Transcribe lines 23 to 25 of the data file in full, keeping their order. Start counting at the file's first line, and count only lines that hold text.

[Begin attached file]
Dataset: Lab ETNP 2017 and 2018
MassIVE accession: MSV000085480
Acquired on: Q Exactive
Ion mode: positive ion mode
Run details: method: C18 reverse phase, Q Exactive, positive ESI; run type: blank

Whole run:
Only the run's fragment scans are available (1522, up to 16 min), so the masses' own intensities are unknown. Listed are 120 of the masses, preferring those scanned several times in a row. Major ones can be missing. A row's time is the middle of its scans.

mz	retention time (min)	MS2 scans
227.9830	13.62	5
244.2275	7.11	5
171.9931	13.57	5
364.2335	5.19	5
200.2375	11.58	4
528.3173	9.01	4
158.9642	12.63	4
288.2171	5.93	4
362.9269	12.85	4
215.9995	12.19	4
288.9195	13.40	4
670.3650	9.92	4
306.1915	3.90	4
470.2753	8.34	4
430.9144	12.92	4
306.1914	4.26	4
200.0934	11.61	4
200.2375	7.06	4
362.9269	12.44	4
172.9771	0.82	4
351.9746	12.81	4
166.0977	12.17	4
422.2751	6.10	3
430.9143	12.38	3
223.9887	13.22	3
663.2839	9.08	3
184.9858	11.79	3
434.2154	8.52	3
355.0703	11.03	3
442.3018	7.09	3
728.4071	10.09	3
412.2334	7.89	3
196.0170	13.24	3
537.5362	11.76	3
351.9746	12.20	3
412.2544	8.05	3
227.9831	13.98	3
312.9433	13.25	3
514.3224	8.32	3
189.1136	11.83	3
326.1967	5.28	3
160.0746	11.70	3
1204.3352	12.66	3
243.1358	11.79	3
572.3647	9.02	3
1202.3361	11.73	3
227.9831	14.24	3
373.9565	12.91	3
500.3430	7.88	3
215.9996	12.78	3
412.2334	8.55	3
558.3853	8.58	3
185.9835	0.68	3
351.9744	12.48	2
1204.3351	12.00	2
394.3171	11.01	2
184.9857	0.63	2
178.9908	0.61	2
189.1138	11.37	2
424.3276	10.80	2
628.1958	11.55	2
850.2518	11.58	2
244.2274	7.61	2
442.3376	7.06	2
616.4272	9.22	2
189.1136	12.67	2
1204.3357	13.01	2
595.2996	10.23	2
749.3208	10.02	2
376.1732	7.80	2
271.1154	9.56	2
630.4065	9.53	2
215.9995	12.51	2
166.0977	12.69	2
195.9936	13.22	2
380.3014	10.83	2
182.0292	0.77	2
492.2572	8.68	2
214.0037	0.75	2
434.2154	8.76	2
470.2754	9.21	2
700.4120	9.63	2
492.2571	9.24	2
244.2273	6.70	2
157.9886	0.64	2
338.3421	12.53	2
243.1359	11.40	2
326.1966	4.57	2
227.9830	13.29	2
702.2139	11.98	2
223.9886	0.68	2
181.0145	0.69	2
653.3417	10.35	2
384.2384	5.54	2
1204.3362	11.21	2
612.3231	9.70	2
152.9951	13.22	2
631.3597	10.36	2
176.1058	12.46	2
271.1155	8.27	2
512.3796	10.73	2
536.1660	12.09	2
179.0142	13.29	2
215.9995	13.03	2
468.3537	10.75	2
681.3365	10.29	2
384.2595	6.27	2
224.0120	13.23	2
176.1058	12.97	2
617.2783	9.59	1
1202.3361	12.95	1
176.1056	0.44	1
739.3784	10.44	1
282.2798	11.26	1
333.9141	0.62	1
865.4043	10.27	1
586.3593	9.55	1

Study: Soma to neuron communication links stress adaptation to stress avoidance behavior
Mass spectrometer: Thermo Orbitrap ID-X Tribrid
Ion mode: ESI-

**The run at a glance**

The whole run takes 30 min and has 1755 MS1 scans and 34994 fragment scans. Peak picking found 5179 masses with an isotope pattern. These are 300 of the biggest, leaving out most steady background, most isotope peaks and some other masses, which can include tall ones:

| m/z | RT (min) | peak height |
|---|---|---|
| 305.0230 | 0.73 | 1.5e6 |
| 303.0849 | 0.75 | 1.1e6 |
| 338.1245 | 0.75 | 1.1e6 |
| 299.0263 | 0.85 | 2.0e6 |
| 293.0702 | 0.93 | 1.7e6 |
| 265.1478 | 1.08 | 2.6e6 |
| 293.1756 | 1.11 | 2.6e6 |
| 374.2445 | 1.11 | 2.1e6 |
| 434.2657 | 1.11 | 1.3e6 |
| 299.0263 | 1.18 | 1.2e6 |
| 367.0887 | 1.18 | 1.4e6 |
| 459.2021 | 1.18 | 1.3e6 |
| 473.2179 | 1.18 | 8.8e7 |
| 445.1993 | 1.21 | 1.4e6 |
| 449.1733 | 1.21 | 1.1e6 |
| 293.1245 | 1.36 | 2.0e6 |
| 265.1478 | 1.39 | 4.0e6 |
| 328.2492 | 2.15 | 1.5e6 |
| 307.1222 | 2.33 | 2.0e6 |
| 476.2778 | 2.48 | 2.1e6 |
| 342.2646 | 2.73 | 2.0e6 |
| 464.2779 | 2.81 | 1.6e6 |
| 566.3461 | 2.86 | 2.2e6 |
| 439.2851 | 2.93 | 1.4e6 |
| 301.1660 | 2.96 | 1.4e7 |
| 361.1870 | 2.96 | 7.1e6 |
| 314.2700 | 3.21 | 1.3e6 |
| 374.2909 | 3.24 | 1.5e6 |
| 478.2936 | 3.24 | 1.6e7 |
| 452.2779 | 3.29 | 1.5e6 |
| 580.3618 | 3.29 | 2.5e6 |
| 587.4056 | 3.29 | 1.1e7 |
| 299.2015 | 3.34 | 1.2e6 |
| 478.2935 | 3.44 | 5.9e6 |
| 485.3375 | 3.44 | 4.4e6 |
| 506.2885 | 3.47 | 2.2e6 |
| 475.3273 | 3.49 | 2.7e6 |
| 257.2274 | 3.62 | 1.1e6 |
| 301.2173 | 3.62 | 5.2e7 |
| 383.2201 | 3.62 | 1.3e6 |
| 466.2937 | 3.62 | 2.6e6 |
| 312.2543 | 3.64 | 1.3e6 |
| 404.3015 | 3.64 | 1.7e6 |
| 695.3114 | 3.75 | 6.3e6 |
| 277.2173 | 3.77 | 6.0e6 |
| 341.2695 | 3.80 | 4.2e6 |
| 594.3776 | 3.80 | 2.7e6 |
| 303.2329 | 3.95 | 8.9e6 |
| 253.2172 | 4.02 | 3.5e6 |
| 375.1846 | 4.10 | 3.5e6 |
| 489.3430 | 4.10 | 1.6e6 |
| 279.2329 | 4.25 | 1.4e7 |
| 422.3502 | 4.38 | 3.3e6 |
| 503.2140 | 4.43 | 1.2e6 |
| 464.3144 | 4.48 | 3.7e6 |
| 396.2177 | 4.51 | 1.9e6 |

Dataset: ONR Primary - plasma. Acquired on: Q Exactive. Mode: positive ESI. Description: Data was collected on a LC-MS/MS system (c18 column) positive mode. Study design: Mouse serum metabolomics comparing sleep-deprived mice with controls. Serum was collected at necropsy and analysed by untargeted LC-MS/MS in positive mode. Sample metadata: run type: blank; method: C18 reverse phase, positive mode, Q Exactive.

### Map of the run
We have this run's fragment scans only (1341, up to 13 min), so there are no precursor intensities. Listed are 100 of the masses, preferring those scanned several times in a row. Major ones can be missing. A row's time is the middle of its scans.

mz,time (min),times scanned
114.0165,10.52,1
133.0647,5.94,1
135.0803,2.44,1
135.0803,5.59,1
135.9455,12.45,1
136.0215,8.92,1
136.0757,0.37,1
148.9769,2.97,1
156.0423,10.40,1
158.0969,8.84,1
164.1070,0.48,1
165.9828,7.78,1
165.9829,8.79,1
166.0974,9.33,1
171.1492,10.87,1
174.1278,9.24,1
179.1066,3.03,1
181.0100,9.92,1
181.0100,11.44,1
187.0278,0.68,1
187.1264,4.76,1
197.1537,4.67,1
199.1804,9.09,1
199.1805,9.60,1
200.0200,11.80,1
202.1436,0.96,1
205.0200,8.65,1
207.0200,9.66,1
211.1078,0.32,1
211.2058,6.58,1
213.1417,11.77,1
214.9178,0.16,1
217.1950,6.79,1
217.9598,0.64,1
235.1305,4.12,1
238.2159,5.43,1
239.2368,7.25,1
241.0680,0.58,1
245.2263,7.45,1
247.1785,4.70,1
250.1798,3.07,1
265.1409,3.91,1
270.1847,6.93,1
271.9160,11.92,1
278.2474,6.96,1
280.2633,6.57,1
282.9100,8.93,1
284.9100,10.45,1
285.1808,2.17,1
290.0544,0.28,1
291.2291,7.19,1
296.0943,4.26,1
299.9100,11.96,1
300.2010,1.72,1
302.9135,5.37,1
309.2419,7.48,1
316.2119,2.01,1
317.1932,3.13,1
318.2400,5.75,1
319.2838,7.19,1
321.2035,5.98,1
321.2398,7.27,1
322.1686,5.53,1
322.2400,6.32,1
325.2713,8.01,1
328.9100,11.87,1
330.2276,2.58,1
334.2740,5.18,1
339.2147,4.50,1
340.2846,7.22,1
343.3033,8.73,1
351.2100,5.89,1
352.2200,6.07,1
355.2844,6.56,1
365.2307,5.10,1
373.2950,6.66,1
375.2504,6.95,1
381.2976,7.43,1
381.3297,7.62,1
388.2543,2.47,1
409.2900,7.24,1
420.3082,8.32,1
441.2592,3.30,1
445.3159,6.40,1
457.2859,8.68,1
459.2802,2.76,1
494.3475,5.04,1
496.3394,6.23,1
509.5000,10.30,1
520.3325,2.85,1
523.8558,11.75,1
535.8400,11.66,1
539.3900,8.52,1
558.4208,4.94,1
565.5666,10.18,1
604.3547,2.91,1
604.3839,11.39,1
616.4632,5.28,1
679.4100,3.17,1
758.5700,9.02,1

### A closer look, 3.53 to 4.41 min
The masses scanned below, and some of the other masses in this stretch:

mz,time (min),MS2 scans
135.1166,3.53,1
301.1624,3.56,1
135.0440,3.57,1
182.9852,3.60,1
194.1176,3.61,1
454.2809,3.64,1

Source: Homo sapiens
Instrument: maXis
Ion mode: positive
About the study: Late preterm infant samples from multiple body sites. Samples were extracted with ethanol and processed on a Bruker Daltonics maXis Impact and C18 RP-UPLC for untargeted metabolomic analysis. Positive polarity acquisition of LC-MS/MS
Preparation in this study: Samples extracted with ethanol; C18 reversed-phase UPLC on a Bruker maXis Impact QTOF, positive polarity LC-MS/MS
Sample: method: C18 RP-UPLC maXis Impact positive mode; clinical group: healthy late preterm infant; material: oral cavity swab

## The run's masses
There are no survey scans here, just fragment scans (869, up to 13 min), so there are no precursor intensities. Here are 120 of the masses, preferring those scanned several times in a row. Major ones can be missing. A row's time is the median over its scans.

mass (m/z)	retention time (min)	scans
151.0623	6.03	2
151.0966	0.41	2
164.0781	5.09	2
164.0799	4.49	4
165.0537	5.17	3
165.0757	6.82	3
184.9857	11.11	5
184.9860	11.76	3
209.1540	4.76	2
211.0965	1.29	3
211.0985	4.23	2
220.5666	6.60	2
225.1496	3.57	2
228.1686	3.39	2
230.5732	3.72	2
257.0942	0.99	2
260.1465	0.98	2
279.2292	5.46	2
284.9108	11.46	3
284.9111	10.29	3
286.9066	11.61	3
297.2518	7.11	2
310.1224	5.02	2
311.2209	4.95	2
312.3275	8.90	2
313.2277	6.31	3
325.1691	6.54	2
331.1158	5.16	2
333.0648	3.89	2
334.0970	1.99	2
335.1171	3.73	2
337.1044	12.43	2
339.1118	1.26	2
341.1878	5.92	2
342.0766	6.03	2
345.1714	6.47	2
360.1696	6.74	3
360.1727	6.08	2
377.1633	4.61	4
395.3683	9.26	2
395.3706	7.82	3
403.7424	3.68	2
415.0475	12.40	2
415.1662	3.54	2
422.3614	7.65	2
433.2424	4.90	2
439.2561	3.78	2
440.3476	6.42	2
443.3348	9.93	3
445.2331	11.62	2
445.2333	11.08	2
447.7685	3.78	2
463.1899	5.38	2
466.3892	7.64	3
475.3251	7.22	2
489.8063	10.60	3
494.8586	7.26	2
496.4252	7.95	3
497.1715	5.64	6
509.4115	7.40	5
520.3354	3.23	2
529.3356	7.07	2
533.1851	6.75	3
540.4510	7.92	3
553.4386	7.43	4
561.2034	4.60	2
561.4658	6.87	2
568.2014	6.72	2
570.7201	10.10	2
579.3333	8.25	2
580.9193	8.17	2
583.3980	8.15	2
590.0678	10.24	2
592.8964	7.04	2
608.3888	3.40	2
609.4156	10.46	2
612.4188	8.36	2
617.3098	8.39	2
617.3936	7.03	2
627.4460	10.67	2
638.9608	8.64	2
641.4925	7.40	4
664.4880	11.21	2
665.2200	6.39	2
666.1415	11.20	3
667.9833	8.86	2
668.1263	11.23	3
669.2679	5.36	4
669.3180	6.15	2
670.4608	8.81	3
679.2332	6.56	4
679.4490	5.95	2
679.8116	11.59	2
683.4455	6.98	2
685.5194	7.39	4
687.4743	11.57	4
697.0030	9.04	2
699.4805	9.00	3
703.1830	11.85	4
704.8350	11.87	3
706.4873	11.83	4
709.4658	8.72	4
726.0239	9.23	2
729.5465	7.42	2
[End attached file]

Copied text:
430.9144	12.92	4
306.1914	4.26	4
200.0934	11.61	4